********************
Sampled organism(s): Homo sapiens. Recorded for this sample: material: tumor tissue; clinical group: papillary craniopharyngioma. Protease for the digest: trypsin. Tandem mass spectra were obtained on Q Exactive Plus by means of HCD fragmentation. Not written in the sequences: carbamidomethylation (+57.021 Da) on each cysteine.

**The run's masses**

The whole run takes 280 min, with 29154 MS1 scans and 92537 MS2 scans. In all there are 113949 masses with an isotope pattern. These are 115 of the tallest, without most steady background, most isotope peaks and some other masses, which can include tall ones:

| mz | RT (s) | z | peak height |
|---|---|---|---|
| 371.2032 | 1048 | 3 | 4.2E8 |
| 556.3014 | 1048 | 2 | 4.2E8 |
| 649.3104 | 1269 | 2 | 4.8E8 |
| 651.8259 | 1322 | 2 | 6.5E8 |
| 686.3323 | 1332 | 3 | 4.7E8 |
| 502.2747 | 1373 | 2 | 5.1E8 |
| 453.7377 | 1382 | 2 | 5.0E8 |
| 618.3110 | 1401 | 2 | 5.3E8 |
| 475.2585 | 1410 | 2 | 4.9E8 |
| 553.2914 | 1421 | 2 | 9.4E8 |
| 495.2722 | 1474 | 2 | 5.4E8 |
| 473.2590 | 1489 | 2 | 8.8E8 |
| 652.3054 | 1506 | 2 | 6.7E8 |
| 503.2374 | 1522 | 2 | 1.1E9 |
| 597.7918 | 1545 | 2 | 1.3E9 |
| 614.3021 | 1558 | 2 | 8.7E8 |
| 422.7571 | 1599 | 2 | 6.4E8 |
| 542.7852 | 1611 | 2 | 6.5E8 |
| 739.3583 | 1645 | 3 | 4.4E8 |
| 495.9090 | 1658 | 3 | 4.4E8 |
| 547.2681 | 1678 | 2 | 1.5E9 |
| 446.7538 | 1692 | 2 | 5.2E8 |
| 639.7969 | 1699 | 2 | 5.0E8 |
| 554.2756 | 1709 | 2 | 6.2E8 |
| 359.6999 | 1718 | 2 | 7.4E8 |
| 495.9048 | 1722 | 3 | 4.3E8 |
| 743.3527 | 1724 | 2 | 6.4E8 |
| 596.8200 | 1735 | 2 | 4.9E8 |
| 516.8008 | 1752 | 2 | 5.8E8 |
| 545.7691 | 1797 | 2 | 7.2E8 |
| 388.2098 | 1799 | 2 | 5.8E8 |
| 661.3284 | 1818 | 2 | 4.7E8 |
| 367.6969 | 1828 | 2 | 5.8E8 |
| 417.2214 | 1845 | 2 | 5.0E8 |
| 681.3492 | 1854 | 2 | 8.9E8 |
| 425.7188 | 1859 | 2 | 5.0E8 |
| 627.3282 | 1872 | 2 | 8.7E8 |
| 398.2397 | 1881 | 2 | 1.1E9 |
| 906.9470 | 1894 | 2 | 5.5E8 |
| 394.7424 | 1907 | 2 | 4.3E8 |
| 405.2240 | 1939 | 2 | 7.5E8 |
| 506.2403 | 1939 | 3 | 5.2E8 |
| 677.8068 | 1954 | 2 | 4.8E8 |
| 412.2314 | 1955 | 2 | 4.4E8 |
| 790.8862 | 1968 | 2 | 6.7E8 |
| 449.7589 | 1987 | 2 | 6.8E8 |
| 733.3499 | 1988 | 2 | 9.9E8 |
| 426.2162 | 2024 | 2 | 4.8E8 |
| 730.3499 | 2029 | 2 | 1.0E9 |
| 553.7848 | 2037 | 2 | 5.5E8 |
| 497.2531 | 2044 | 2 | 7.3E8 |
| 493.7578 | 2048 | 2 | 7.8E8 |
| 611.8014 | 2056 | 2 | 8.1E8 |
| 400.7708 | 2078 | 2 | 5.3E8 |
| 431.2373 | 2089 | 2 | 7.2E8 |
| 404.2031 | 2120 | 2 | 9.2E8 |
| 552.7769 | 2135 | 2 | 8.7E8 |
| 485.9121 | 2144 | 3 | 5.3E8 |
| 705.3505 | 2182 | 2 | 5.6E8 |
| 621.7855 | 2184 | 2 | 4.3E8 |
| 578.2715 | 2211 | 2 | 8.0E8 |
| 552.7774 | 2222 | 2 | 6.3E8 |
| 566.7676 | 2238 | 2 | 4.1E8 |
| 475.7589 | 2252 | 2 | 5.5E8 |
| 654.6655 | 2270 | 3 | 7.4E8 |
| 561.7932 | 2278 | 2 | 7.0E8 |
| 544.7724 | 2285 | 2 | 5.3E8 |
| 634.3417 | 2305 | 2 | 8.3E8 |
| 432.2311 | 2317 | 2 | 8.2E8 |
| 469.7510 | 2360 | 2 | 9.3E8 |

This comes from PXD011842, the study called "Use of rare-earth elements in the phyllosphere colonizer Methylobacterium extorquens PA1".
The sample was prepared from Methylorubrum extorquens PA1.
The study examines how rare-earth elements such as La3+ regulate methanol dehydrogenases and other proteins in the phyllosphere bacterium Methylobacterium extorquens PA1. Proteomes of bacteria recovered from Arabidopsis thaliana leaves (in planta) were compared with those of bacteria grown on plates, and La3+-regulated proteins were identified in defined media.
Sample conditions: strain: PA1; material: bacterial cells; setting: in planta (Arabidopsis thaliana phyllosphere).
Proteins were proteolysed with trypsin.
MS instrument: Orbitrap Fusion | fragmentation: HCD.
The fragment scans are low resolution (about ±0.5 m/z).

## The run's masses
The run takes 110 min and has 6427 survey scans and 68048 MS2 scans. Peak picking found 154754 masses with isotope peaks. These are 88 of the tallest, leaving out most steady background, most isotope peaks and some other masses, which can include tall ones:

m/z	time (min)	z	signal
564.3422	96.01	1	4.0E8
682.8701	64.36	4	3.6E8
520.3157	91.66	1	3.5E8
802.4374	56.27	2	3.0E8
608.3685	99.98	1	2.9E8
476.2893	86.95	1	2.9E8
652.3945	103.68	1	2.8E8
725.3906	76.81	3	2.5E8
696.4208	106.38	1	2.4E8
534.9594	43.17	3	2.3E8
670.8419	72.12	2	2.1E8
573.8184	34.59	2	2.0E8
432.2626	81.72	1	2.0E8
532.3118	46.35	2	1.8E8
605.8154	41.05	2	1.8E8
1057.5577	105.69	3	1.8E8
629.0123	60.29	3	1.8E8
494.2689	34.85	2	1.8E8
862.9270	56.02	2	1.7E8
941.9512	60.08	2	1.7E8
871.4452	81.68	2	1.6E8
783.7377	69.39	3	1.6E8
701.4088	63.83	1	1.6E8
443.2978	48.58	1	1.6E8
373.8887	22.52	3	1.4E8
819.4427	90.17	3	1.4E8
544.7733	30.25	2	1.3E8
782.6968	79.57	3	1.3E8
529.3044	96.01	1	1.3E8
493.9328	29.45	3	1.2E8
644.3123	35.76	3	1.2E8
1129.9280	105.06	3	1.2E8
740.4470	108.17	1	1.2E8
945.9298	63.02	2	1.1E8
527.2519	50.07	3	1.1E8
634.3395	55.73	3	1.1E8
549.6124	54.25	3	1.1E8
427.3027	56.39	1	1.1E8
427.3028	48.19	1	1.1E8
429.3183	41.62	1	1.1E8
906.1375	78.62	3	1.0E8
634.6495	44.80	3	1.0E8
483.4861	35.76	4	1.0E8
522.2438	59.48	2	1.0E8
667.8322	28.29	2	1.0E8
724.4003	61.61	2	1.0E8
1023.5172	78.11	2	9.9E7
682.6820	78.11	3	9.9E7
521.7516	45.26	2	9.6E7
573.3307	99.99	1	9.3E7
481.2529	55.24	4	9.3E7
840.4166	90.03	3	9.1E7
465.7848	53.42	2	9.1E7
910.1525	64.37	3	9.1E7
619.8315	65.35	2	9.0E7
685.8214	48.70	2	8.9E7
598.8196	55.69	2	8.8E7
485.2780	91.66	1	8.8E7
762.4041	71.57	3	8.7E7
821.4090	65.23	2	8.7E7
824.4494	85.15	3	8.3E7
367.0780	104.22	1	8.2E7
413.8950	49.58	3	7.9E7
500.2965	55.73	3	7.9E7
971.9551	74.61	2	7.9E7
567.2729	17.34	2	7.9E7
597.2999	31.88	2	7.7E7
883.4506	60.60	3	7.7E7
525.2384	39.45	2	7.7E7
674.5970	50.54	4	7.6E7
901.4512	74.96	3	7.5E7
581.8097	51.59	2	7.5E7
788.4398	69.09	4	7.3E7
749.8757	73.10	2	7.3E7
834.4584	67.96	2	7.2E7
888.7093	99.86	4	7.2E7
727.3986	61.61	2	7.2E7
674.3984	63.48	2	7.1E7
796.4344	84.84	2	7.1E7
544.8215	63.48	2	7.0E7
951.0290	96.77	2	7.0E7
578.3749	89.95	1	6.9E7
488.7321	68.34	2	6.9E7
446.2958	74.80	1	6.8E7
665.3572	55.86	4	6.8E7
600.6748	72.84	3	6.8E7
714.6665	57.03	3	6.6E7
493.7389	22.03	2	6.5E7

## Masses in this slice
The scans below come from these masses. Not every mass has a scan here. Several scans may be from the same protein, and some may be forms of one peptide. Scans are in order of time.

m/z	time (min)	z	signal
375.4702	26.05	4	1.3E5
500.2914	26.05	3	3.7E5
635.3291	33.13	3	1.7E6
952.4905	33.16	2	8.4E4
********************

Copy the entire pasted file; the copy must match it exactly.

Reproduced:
Sampled organism(s): Homo sapiens. Recorded for this sample: material: tumor tissue; clinical group: papillary craniopharyngioma. Protease for the digest: trypsin. Tandem mass spectra were obtained on Q Exactive Plus by means of HCD fragmentation. Not written in the sequences: carbamidomethylation (+57.021 Da) on each cysteine.

**The run's masses**

The whole run takes 280 min, with 29154 MS1 scans and 92537 MS2 scans. In all there are 113949 masses with an isotope pattern. These are 115 of the tallest, without most steady background, most isotope peaks and some other masses, which can include tall ones:

| mz | RT (s) | z | peak height |
|---|---|---|---|
| 371.2032 | 1048 | 3 | 4.2E8 |
| 556.3014 | 1048 | 2 | 4.2E8 |
| 649.3104 | 1269 | 2 | 4.8E8 |
| 651.8259 | 1322 | 2 | 6.5E8 |
| 686.3323 | 1332 | 3 | 4.7E8 |
| 502.2747 | 1373 | 2 | 5.1E8 |
| 453.7377 | 1382 | 2 | 5.0E8 |
| 618.3110 | 1401 | 2 | 5.3E8 |
| 475.2585 | 1410 | 2 | 4.9E8 |
| 553.2914 | 1421 | 2 | 9.4E8 |
| 495.2722 | 1474 | 2 | 5.4E8 |
| 473.2590 | 1489 | 2 | 8.8E8 |
| 652.3054 | 1506 | 2 | 6.7E8 |
| 503.2374 | 1522 | 2 | 1.1E9 |
| 597.7918 | 1545 | 2 | 1.3E9 |
| 614.3021 | 1558 | 2 | 8.7E8 |
| 422.7571 | 1599 | 2 | 6.4E8 |
| 542.7852 | 1611 | 2 | 6.5E8 |
| 739.3583 | 1645 | 3 | 4.4E8 |
| 495.9090 | 1658 | 3 | 4.4E8 |
| 547.2681 | 1678 | 2 | 1.5E9 |
| 446.7538 | 1692 | 2 | 5.2E8 |
| 639.7969 | 1699 | 2 | 5.0E8 |
| 554.2756 | 1709 | 2 | 6.2E8 |
| 359.6999 | 1718 | 2 | 7.4E8 |
| 495.9048 | 1722 | 3 | 4.3E8 |
| 743.3527 | 1724 | 2 | 6.4E8 |
| 596.8200 | 1735 | 2 | 4.9E8 |
| 516.8008 | 1752 | 2 | 5.8E8 |
| 545.7691 | 1797 | 2 | 7.2E8 |
| 388.2098 | 1799 | 2 | 5.8E8 |
| 661.3284 | 1818 | 2 | 4.7E8 |
| 367.6969 | 1828 | 2 | 5.8E8 |
| 417.2214 | 1845 | 2 | 5.0E8 |
| 681.3492 | 1854 | 2 | 8.9E8 |
| 425.7188 | 1859 | 2 | 5.0E8 |
| 627.3282 | 1872 | 2 | 8.7E8 |
| 398.2397 | 1881 | 2 | 1.1E9 |
| 906.9470 | 1894 | 2 | 5.5E8 |
| 394.7424 | 1907 | 2 | 4.3E8 |
| 405.2240 | 1939 | 2 | 7.5E8 |
| 506.2403 | 1939 | 3 | 5.2E8 |
| 677.8068 | 1954 | 2 | 4.8E8 |
| 412.2314 | 1955 | 2 | 4.4E8 |
| 790.8862 | 1968 | 2 | 6.7E8 |
| 449.7589 | 1987 | 2 | 6.8E8 |
| 733.3499 | 1988 | 2 | 9.9E8 |
| 426.2162 | 2024 | 2 | 4.8E8 |
| 730.3499 | 2029 | 2 | 1.0E9 |
| 553.7848 | 2037 | 2 | 5.5E8 |
| 497.2531 | 2044 | 2 | 7.3E8 |
| 493.7578 | 2048 | 2 | 7.8E8 |
| 611.8014 | 2056 | 2 | 8.1E8 |
| 400.7708 | 2078 | 2 | 5.3E8 |
| 431.2373 | 2089 | 2 | 7.2E8 |
| 404.2031 | 2120 | 2 | 9.2E8 |
| 552.7769 | 2135 | 2 | 8.7E8 |
| 485.9121 | 2144 | 3 | 5.3E8 |
| 705.3505 | 2182 | 2 | 5.6E8 |
| 621.7855 | 2184 | 2 | 4.3E8 |
| 578.2715 | 2211 | 2 | 8.0E8 |
| 552.7774 | 2222 | 2 | 6.3E8 |
| 566.7676 | 2238 | 2 | 4.1E8 |
| 475.7589 | 2252 | 2 | 5.5E8 |
| 654.6655 | 2270 | 3 | 7.4E8 |
| 561.7932 | 2278 | 2 | 7.0E8 |
| 544.7724 | 2285 | 2 | 5.3E8 |
| 634.3417 | 2305 | 2 | 8.3E8 |
| 432.2311 | 2317 | 2 | 8.2E8 |
| 469.7510 | 2360 | 2 | 9.3E8 |

This comes from PXD011842, the study called "Use of rare-earth elements in the phyllosphere colonizer Methylobacterium extorquens PA1".
The sample was prepared from Methylorubrum extorquens PA1.
The study examines how rare-earth elements such as La3+ regulate methanol dehydrogenases and other proteins in the phyllosphere bacterium Methylobacterium extorquens PA1. Proteomes of bacteria recovered from Arabidopsis thaliana leaves (in planta) were compared with those of bacteria grown on plates, and La3+-regulated proteins were identified in defined media.
Sample conditions: strain: PA1; material: bacterial cells; setting: in planta (Arabidopsis thaliana phyllosphere).
Proteins were proteolysed with trypsin.
MS instrument: Orbitrap Fusion | fragmentation: HCD.
The fragment scans are low resolution (about ±0.5 m/z).

## The run's masses
The run takes 110 min and has 6427 survey scans and 68048 MS2 scans. Peak picking found 154754 masses with isotope peaks. These are 88 of the tallest, leaving out most steady background, most isotope peaks and some other masses, which can include tall ones:

m/z	time (min)	z	signal
564.3422	96.01	1	4.0E8
682.8701	64.36	4	3.6E8
520.3157	91.66	1	3.5E8
802.4374	56.27	2	3.0E8
608.3685	99.98	1	2.9E8
476.2893	86.95	1	2.9E8
652.3945	103.68	1	2.8E8
725.3906	76.81	3	2.5E8
696.4208	106.38	1	2.4E8
534.9594	43.17	3	2.3E8
670.8419	72.12	2	2.1E8
573.8184	34.59	2	2.0E8
432.2626	81.72	1	2.0E8
532.3118	46.35	2	1.8E8
605.8154	41.05	2	1.8E8
1057.5577	105.69	3	1.8E8
629.0123	60.29	3	1.8E8
494.2689	34.85	2	1.8E8
862.9270	56.02	2	1.7E8
941.9512	60.08	2	1.7E8
871.4452	81.68	2	1.6E8
783.7377	69.39	3	1.6E8
701.4088	63.83	1	1.6E8
443.2978	48.58	1	1.6E8
373.8887	22.52	3	1.4E8
819.4427	90.17	3	1.4E8
544.7733	30.25	2	1.3E8
782.6968	79.57	3	1.3E8
529.3044	96.01	1	1.3E8
493.9328	29.45	3	1.2E8
644.3123	35.76	3	1.2E8
1129.9280	105.06	3	1.2E8
740.4470	108.17	1	1.2E8
945.9298	63.02	2	1.1E8
527.2519	50.07	3	1.1E8
634.3395	55.73	3	1.1E8
549.6124	54.25	3	1.1E8
427.3027	56.39	1	1.1E8
427.3028	48.19	1	1.1E8
429.3183	41.62	1	1.1E8
906.1375	78.62	3	1.0E8
634.6495	44.80	3	1.0E8
483.4861	35.76	4	1.0E8
522.2438	59.48	2	1.0E8
667.8322	28.29	2	1.0E8
724.4003	61.61	2	1.0E8
1023.5172	78.11	2	9.9E7
682.6820	78.11	3	9.9E7
521.7516	45.26	2	9.6E7
573.3307	99.99	1	9.3E7
481.2529	55.24	4	9.3E7
840.4166	90.03	3	9.1E7
465.7848	53.42	2	9.1E7
910.1525	64.37	3	9.1E7
619.8315	65.35	2	9.0E7
685.8214	48.70	2	8.9E7
598.8196	55.69	2	8.8E7
485.2780	91.66	1	8.8E7
762.4041	71.57	3	8.7E7
821.4090	65.23	2	8.7E7
824.4494	85.15	3	8.3E7
367.0780	104.22	1	8.2E7
413.8950	49.58	3	7.9E7
500.2965	55.73	3	7.9E7
971.9551	74.61	2	7.9E7
567.2729	17.34	2	7.9E7
597.2999	31.88	2	7.7E7
883.4506	60.60	3	7.7E7
525.2384	39.45	2	7.7E7
674.5970	50.54	4	7.6E7
901.4512	74.96	3	7.5E7
581.8097	51.59	2	7.5E7
788.4398	69.09	4	7.3E7
749.8757	73.10	2	7.3E7
834.4584	67.96	2	7.2E7
888.7093	99.86	4	7.2E7
727.3986	61.61	2	7.2E7
674.3984	63.48	2	7.1E7
796.4344	84.84	2	7.1E7
544.8215	63.48	2	7.0E7
951.0290	96.77	2	7.0E7
578.3749	89.95	1	6.9E7
488.7321	68.34	2	6.9E7
446.2958	74.80	1	6.8E7
665.3572	55.86	4	6.8E7
600.6748	72.84	3	6.8E7
714.6665	57.03	3	6.6E7
493.7389	22.03	2	6.5E7

## Masses in this slice
The scans below come from these masses. Not every mass has a scan here. Several scans may be from the same protein, and some may be forms of one peptide. Scans are in order of time.

m/z	time (min)	z	signal
375.4702	26.05	4	1.3E5
500.2914	26.05	3	3.7E5
635.3291	33.13	3	1.7E6
952.4905	33.16	2	8.4E4